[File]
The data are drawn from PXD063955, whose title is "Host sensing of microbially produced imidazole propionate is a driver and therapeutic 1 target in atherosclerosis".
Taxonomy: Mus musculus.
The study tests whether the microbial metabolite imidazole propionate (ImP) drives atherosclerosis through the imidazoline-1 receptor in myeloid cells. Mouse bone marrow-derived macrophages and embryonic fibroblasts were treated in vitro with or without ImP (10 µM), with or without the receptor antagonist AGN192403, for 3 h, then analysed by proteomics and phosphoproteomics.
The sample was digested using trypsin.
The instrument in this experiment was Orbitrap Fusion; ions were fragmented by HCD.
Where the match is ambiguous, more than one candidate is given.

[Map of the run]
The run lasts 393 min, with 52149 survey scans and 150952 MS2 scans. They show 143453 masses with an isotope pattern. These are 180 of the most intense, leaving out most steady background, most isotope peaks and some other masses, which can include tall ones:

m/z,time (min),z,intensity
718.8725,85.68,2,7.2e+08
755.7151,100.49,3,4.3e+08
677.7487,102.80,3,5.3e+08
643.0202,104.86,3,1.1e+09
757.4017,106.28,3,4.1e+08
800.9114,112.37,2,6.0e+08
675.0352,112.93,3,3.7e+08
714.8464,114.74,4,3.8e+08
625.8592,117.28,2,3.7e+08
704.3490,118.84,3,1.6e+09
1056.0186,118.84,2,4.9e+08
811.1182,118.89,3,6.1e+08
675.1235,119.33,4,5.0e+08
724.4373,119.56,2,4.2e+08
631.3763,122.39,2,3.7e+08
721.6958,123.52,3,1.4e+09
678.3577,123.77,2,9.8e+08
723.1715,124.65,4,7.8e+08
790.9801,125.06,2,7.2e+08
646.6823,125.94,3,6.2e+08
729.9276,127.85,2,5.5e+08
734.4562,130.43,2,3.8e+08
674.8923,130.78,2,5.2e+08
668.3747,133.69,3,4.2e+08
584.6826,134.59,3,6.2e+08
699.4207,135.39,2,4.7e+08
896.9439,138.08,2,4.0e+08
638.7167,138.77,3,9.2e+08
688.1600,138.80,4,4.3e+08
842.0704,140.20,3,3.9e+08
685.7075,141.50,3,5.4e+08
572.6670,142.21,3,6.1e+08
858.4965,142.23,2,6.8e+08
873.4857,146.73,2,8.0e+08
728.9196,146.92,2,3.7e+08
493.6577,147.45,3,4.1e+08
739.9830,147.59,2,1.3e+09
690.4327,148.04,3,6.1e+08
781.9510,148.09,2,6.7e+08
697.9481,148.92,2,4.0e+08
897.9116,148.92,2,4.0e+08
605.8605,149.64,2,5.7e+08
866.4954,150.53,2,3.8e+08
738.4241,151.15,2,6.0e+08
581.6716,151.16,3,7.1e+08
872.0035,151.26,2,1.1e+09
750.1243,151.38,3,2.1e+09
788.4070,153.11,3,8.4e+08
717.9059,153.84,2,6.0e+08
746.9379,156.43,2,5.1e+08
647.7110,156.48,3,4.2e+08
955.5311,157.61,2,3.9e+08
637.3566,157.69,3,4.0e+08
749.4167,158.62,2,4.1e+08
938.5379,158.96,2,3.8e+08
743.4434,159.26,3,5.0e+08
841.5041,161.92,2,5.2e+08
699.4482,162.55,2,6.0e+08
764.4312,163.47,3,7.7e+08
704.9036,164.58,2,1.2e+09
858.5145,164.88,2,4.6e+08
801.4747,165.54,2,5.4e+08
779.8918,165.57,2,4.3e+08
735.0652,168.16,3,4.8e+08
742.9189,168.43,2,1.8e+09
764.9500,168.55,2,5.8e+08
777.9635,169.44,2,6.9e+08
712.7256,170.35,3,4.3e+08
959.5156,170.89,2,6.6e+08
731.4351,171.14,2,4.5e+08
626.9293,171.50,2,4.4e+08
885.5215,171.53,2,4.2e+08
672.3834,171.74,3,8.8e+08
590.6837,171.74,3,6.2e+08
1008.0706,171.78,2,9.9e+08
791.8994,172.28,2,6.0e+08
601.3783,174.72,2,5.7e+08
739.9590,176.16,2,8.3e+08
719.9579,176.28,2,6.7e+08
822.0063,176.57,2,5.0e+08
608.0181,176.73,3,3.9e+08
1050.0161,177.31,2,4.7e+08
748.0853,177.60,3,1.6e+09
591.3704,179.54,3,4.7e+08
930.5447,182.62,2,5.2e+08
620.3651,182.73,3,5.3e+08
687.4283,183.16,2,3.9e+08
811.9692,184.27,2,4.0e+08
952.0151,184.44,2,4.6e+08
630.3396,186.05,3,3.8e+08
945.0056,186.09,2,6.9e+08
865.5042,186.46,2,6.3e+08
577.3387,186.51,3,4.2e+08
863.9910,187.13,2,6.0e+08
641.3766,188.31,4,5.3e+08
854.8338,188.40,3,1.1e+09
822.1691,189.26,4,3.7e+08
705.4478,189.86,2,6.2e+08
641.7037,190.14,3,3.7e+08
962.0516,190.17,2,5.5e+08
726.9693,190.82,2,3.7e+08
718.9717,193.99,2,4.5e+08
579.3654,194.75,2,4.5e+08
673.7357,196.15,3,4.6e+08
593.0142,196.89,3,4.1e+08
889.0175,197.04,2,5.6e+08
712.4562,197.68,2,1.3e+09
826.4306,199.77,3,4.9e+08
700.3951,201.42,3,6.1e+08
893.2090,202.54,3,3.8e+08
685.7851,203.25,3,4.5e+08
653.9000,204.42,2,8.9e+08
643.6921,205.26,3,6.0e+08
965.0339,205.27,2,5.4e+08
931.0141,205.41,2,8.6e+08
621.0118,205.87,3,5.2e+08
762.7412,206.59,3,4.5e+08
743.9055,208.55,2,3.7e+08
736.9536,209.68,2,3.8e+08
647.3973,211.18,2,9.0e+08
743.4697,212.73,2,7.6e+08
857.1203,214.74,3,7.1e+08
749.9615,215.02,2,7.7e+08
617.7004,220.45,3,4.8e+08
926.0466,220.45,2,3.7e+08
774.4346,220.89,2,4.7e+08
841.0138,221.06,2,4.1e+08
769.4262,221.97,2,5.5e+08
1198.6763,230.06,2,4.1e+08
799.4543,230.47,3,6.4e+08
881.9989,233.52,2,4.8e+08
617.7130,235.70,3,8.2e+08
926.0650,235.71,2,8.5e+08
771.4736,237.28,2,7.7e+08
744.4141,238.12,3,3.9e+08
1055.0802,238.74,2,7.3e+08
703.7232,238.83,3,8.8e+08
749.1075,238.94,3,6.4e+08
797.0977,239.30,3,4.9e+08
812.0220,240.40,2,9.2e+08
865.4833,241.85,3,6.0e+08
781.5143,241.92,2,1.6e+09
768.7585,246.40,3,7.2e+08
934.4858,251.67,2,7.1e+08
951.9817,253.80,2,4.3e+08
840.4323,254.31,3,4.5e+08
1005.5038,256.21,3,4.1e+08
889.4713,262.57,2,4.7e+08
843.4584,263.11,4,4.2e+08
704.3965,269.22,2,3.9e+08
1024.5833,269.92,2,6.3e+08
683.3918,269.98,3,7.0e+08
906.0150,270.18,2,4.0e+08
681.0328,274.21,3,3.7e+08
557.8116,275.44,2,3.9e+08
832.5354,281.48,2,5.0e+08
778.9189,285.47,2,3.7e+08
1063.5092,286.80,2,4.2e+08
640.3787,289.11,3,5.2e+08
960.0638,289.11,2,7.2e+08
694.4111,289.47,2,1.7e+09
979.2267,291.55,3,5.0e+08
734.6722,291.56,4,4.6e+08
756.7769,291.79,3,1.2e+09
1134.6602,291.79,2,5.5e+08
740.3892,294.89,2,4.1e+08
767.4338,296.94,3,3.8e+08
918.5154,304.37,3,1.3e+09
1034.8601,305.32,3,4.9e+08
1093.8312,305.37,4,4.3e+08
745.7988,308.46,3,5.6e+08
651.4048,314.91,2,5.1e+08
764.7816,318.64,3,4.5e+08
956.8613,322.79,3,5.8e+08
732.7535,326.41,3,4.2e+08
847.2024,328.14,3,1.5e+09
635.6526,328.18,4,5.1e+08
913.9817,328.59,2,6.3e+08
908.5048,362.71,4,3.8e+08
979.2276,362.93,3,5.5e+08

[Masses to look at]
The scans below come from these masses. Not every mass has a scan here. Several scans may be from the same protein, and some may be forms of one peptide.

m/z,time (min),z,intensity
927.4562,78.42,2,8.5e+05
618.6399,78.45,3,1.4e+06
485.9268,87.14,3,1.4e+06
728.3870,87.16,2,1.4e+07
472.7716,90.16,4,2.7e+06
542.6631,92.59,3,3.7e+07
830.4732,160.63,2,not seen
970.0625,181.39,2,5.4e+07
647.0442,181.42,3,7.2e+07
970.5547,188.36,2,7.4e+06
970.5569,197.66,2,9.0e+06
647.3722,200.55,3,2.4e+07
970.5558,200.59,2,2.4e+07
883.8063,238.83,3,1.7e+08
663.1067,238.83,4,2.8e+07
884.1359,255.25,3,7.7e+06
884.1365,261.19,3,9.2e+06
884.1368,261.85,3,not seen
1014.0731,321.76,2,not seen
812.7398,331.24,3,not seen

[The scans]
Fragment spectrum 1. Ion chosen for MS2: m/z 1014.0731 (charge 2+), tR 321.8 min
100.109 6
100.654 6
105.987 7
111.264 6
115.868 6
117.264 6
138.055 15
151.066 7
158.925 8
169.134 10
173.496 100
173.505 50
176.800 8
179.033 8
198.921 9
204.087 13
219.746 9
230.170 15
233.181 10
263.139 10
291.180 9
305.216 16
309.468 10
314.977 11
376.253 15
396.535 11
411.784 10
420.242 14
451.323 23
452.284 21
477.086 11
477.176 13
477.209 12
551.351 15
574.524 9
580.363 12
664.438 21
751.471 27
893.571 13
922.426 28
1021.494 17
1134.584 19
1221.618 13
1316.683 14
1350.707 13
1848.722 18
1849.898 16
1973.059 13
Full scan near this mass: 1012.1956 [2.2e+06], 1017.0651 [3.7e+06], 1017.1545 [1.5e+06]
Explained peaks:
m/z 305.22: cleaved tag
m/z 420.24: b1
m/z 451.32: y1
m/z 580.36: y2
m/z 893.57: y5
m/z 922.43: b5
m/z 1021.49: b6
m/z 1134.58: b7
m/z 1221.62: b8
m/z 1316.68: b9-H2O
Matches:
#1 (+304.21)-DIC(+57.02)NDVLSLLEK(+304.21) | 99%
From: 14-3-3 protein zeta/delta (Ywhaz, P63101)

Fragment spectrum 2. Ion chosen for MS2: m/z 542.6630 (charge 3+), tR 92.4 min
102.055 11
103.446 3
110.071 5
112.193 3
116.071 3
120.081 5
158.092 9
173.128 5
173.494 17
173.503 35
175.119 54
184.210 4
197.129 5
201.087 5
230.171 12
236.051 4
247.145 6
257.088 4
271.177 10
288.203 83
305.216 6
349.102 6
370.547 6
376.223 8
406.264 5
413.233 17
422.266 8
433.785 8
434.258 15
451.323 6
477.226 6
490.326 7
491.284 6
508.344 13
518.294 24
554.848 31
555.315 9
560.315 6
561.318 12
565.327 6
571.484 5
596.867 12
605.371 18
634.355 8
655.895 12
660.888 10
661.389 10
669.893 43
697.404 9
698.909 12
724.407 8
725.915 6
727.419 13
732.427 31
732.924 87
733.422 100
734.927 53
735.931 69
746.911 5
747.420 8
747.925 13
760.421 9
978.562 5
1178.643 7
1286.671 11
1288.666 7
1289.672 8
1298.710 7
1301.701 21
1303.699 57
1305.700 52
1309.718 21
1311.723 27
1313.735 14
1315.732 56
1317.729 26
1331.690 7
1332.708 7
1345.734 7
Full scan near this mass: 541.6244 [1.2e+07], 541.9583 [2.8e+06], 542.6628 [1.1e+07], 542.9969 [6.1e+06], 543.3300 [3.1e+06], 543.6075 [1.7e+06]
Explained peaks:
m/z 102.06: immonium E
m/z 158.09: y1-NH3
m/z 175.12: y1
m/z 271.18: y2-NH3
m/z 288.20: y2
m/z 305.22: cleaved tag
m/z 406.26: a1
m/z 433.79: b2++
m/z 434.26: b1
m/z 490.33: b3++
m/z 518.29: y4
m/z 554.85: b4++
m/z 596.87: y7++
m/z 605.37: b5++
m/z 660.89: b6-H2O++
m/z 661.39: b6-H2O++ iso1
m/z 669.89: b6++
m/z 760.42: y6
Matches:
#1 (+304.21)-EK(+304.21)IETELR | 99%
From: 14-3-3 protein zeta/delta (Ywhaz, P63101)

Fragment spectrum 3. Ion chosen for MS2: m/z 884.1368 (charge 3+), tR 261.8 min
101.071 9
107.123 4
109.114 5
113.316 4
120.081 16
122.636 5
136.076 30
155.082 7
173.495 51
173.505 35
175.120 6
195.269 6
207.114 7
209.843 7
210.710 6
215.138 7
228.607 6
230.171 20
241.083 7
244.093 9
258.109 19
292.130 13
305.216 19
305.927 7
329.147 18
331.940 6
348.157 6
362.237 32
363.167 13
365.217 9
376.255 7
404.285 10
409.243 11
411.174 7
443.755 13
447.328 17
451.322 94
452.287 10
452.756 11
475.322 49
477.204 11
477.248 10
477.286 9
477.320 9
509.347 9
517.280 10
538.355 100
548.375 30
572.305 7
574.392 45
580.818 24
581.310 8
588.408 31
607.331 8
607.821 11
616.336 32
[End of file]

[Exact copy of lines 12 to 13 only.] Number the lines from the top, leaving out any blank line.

677.7487,102.80,3,5.3e+08
643.0202,104.86,3,1.1e+09